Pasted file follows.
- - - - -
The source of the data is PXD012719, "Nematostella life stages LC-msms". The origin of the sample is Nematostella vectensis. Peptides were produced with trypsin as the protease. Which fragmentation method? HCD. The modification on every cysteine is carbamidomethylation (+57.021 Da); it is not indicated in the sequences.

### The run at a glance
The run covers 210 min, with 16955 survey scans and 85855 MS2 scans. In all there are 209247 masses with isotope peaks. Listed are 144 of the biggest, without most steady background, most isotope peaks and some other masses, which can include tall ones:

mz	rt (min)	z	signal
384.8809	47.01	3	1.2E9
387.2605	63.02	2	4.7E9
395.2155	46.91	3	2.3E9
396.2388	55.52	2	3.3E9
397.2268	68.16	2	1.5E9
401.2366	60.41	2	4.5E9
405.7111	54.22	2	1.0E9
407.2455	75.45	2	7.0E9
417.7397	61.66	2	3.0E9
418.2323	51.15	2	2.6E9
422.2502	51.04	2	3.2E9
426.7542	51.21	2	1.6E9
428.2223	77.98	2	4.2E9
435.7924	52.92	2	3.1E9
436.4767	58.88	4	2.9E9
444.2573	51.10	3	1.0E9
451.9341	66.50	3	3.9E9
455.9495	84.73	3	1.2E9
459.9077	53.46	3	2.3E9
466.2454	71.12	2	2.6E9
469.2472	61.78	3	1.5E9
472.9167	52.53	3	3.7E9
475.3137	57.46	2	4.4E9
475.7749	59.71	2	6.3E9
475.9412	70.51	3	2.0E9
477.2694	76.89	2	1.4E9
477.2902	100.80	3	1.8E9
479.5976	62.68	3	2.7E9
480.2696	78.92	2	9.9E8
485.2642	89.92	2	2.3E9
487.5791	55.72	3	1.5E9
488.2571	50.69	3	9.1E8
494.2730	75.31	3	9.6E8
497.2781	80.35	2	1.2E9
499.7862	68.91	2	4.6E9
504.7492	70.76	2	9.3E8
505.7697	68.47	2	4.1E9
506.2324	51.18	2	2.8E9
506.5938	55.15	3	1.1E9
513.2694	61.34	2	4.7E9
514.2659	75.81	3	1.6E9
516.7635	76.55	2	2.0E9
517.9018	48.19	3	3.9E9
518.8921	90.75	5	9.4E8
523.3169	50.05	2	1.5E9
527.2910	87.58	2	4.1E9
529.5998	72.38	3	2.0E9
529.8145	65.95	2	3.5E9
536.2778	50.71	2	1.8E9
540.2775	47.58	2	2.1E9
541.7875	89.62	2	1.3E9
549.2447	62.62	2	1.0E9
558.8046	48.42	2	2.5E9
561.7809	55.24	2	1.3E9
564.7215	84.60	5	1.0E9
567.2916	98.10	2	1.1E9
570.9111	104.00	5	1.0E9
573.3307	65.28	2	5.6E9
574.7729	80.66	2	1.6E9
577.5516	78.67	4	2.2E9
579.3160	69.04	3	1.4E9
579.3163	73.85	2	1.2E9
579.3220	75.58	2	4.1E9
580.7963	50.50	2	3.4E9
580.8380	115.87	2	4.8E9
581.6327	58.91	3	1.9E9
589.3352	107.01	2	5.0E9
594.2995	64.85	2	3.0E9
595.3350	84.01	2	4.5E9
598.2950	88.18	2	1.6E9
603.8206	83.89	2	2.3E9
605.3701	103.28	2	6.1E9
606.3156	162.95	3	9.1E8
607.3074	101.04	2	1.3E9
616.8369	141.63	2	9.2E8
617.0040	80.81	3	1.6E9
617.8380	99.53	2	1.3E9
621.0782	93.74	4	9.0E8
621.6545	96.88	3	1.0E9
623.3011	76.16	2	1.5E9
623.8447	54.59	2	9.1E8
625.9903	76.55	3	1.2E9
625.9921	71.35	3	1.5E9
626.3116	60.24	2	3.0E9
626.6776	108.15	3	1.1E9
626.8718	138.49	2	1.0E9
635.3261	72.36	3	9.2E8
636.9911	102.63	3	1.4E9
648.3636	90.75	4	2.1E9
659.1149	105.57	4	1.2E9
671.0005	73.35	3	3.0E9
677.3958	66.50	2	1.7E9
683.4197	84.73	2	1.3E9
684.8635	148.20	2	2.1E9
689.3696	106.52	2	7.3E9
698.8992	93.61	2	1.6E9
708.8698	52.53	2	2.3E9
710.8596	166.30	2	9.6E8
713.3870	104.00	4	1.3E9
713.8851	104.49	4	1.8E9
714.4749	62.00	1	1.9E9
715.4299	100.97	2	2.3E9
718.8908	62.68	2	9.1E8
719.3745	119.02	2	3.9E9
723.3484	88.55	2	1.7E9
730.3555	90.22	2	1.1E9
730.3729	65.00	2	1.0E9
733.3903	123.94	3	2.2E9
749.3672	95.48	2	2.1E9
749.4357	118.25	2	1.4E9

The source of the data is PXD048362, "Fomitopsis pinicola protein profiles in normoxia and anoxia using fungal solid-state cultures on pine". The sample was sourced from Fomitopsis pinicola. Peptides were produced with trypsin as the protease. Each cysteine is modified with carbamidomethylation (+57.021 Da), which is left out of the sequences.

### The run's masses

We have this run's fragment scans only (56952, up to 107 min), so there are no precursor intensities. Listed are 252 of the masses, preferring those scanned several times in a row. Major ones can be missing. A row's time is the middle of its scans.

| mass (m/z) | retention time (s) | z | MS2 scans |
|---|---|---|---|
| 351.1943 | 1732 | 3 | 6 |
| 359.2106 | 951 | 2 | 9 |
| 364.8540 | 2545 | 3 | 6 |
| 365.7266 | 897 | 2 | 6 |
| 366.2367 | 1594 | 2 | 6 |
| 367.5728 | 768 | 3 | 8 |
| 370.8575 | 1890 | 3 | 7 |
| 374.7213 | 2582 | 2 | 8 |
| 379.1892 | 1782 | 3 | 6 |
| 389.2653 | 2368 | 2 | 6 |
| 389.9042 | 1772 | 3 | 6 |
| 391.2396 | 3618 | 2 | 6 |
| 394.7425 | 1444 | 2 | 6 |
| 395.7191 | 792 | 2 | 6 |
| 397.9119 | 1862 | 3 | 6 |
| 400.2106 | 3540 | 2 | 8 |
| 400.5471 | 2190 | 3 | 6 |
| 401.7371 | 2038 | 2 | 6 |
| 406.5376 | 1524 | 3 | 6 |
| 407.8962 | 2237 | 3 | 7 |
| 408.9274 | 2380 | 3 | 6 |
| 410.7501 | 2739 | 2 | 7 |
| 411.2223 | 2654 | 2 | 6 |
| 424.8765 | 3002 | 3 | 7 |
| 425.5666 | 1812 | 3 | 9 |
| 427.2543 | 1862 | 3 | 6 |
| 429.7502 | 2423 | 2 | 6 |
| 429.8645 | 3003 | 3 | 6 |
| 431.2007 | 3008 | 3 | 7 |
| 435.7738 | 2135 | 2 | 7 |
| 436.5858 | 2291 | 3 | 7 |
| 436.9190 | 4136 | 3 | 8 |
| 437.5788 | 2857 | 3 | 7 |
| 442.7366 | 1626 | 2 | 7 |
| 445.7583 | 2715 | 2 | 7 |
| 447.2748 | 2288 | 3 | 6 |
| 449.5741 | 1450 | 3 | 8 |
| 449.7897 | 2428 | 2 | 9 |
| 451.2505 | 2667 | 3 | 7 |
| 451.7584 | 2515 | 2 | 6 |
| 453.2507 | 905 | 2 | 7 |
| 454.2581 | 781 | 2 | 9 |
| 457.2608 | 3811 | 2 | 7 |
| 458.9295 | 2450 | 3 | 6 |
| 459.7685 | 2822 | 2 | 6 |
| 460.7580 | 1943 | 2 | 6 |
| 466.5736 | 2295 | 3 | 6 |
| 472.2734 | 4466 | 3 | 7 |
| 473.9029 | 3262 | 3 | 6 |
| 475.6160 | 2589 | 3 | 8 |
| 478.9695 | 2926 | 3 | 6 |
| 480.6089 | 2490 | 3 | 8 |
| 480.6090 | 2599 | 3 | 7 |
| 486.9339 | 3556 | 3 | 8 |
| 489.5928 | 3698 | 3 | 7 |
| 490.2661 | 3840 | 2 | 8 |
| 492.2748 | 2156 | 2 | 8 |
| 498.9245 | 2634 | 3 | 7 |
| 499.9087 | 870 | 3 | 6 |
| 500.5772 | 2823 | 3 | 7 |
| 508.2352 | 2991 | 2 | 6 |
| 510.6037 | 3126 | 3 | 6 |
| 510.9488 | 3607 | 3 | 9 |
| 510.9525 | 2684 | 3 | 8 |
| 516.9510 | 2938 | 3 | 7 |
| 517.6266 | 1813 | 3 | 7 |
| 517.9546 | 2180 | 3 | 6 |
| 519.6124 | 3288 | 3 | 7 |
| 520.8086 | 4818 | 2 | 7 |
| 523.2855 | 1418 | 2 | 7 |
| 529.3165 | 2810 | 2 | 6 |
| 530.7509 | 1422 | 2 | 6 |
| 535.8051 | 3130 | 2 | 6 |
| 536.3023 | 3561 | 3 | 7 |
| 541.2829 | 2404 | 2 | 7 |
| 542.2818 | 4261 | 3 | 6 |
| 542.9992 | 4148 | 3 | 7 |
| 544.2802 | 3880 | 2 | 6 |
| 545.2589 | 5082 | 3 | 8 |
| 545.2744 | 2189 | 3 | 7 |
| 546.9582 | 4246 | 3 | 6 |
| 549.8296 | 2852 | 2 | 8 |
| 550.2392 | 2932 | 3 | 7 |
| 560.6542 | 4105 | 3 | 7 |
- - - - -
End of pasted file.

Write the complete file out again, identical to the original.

The source of the data is PXD012719, "Nematostella life stages LC-msms". The origin of the sample is Nematostella vectensis. Peptides were produced with trypsin as the protease. Which fragmentation method? HCD. The modification on every cysteine is carbamidomethylation (+57.021 Da); it is not indicated in the sequences.

### The run at a glance
The run covers 210 min, with 16955 survey scans and 85855 MS2 scans. In all there are 209247 masses with isotope peaks. Listed are 144 of the biggest, without most steady background, most isotope peaks and some other masses, which can include tall ones:

mz	rt (min)	z	signal
384.8809	47.01	3	1.2E9
387.2605	63.02	2	4.7E9
395.2155	46.91	3	2.3E9
396.2388	55.52	2	3.3E9
397.2268	68.16	2	1.5E9
401.2366	60.41	2	4.5E9
405.7111	54.22	2	1.0E9
407.2455	75.45	2	7.0E9
417.7397	61.66	2	3.0E9
418.2323	51.15	2	2.6E9
422.2502	51.04	2	3.2E9
426.7542	51.21	2	1.6E9
428.2223	77.98	2	4.2E9
435.7924	52.92	2	3.1E9
436.4767	58.88	4	2.9E9
444.2573	51.10	3	1.0E9
451.9341	66.50	3	3.9E9
455.9495	84.73	3	1.2E9
459.9077	53.46	3	2.3E9
466.2454	71.12	2	2.6E9
469.2472	61.78	3	1.5E9
472.9167	52.53	3	3.7E9
475.3137	57.46	2	4.4E9
475.7749	59.71	2	6.3E9
475.9412	70.51	3	2.0E9
477.2694	76.89	2	1.4E9
477.2902	100.80	3	1.8E9
479.5976	62.68	3	2.7E9
480.2696	78.92	2	9.9E8
485.2642	89.92	2	2.3E9
487.5791	55.72	3	1.5E9
488.2571	50.69	3	9.1E8
494.2730	75.31	3	9.6E8
497.2781	80.35	2	1.2E9
499.7862	68.91	2	4.6E9
504.7492	70.76	2	9.3E8
505.7697	68.47	2	4.1E9
506.2324	51.18	2	2.8E9
506.5938	55.15	3	1.1E9
513.2694	61.34	2	4.7E9
514.2659	75.81	3	1.6E9
516.7635	76.55	2	2.0E9
517.9018	48.19	3	3.9E9
518.8921	90.75	5	9.4E8
523.3169	50.05	2	1.5E9
527.2910	87.58	2	4.1E9
529.5998	72.38	3	2.0E9
529.8145	65.95	2	3.5E9
536.2778	50.71	2	1.8E9
540.2775	47.58	2	2.1E9
541.7875	89.62	2	1.3E9
549.2447	62.62	2	1.0E9
558.8046	48.42	2	2.5E9
561.7809	55.24	2	1.3E9
564.7215	84.60	5	1.0E9
567.2916	98.10	2	1.1E9
570.9111	104.00	5	1.0E9
573.3307	65.28	2	5.6E9
574.7729	80.66	2	1.6E9
577.5516	78.67	4	2.2E9
579.3160	69.04	3	1.4E9
579.3163	73.85	2	1.2E9
579.3220	75.58	2	4.1E9
580.7963	50.50	2	3.4E9
580.8380	115.87	2	4.8E9
581.6327	58.91	3	1.9E9
589.3352	107.01	2	5.0E9
594.2995	64.85	2	3.0E9
595.3350	84.01	2	4.5E9
598.2950	88.18	2	1.6E9
603.8206	83.89	2	2.3E9
605.3701	103.28	2	6.1E9
606.3156	162.95	3	9.1E8
607.3074	101.04	2	1.3E9
616.8369	141.63	2	9.2E8
617.0040	80.81	3	1.6E9
617.8380	99.53	2	1.3E9
621.0782	93.74	4	9.0E8
621.6545	96.88	3	1.0E9
623.3011	76.16	2	1.5E9
623.8447	54.59	2	9.1E8
625.9903	76.55	3	1.2E9
625.9921	71.35	3	1.5E9
626.3116	60.24	2	3.0E9
626.6776	108.15	3	1.1E9
626.8718	138.49	2	1.0E9
635.3261	72.36	3	9.2E8
636.9911	102.63	3	1.4E9
648.3636	90.75	4	2.1E9
659.1149	105.57	4	1.2E9
671.0005	73.35	3	3.0E9
677.3958	66.50	2	1.7E9
683.4197	84.73	2	1.3E9
684.8635	148.20	2	2.1E9
689.3696	106.52	2	7.3E9
698.8992	93.61	2	1.6E9
708.8698	52.53	2	2.3E9
710.8596	166.30	2	9.6E8
713.3870	104.00	4	1.3E9
713.8851	104.49	4	1.8E9
714.4749	62.00	1	1.9E9
715.4299	100.97	2	2.3E9
718.8908	62.68	2	9.1E8
719.3745	119.02	2	3.9E9
723.3484	88.55	2	1.7E9
730.3555	90.22	2	1.1E9
730.3729	65.00	2	1.0E9
733.3903	123.94	3	2.2E9
749.3672	95.48	2	2.1E9
749.4357	118.25	2	1.4E9

The source of the data is PXD048362, "Fomitopsis pinicola protein profiles in normoxia and anoxia using fungal solid-state cultures on pine". The sample was sourced from Fomitopsis pinicola. Peptides were produced with trypsin as the protease. Each cysteine is modified with carbamidomethylation (+57.021 Da), which is left out of the sequences.

### The run's masses

We have this run's fragment scans only (56952, up to 107 min), so there are no precursor intensities. Listed are 252 of the masses, preferring those scanned several times in a row. Major ones can be missing. A row's time is the middle of its scans.

| mass (m/z) | retention time (s) | z | MS2 scans |
|---|---|---|---|
| 351.1943 | 1732 | 3 | 6 |
| 359.2106 | 951 | 2 | 9 |
| 364.8540 | 2545 | 3 | 6 |
| 365.7266 | 897 | 2 | 6 |
| 366.2367 | 1594 | 2 | 6 |
| 367.5728 | 768 | 3 | 8 |
| 370.8575 | 1890 | 3 | 7 |
| 374.7213 | 2582 | 2 | 8 |
| 379.1892 | 1782 | 3 | 6 |
| 389.2653 | 2368 | 2 | 6 |
| 389.9042 | 1772 | 3 | 6 |
| 391.2396 | 3618 | 2 | 6 |
| 394.7425 | 1444 | 2 | 6 |
| 395.7191 | 792 | 2 | 6 |
| 397.9119 | 1862 | 3 | 6 |
| 400.2106 | 3540 | 2 | 8 |
| 400.5471 | 2190 | 3 | 6 |
| 401.7371 | 2038 | 2 | 6 |
| 406.5376 | 1524 | 3 | 6 |
| 407.8962 | 2237 | 3 | 7 |
| 408.9274 | 2380 | 3 | 6 |
| 410.7501 | 2739 | 2 | 7 |
| 411.2223 | 2654 | 2 | 6 |
| 424.8765 | 3002 | 3 | 7 |
| 425.5666 | 1812 | 3 | 9 |
| 427.2543 | 1862 | 3 | 6 |
| 429.7502 | 2423 | 2 | 6 |
| 429.8645 | 3003 | 3 | 6 |
| 431.2007 | 3008 | 3 | 7 |
| 435.7738 | 2135 | 2 | 7 |
| 436.5858 | 2291 | 3 | 7 |
| 436.9190 | 4136 | 3 | 8 |
| 437.5788 | 2857 | 3 | 7 |
| 442.7366 | 1626 | 2 | 7 |
| 445.7583 | 2715 | 2 | 7 |
| 447.2748 | 2288 | 3 | 6 |
| 449.5741 | 1450 | 3 | 8 |
| 449.7897 | 2428 | 2 | 9 |
| 451.2505 | 2667 | 3 | 7 |
| 451.7584 | 2515 | 2 | 6 |
| 453.2507 | 905 | 2 | 7 |
| 454.2581 | 781 | 2 | 9 |
| 457.2608 | 3811 | 2 | 7 |
| 458.9295 | 2450 | 3 | 6 |
| 459.7685 | 2822 | 2 | 6 |
| 460.7580 | 1943 | 2 | 6 |
| 466.5736 | 2295 | 3 | 6 |
| 472.2734 | 4466 | 3 | 7 |
| 473.9029 | 3262 | 3 | 6 |
| 475.6160 | 2589 | 3 | 8 |
| 478.9695 | 2926 | 3 | 6 |
| 480.6089 | 2490 | 3 | 8 |
| 480.6090 | 2599 | 3 | 7 |
| 486.9339 | 3556 | 3 | 8 |
| 489.5928 | 3698 | 3 | 7 |
| 490.2661 | 3840 | 2 | 8 |
| 492.2748 | 2156 | 2 | 8 |
| 498.9245 | 2634 | 3 | 7 |
| 499.9087 | 870 | 3 | 6 |
| 500.5772 | 2823 | 3 | 7 |
| 508.2352 | 2991 | 2 | 6 |
| 510.6037 | 3126 | 3 | 6 |
| 510.9488 | 3607 | 3 | 9 |
| 510.9525 | 2684 | 3 | 8 |
| 516.9510 | 2938 | 3 | 7 |
| 517.6266 | 1813 | 3 | 7 |
| 517.9546 | 2180 | 3 | 6 |
| 519.6124 | 3288 | 3 | 7 |
| 520.8086 | 4818 | 2 | 7 |
| 523.2855 | 1418 | 2 | 7 |
| 529.3165 | 2810 | 2 | 6 |
| 530.7509 | 1422 | 2 | 6 |
| 535.8051 | 3130 | 2 | 6 |
| 536.3023 | 3561 | 3 | 7 |
| 541.2829 | 2404 | 2 | 7 |
| 542.2818 | 4261 | 3 | 6 |
| 542.9992 | 4148 | 3 | 7 |
| 544.2802 | 3880 | 2 | 6 |
| 545.2589 | 5082 | 3 | 8 |
| 545.2744 | 2189 | 3 | 7 |
| 546.9582 | 4246 | 3 | 6 |
| 549.8296 | 2852 | 2 | 8 |
| 550.2392 | 2932 | 3 | 7 |
| 560.6542 | 4105 | 3 | 7 |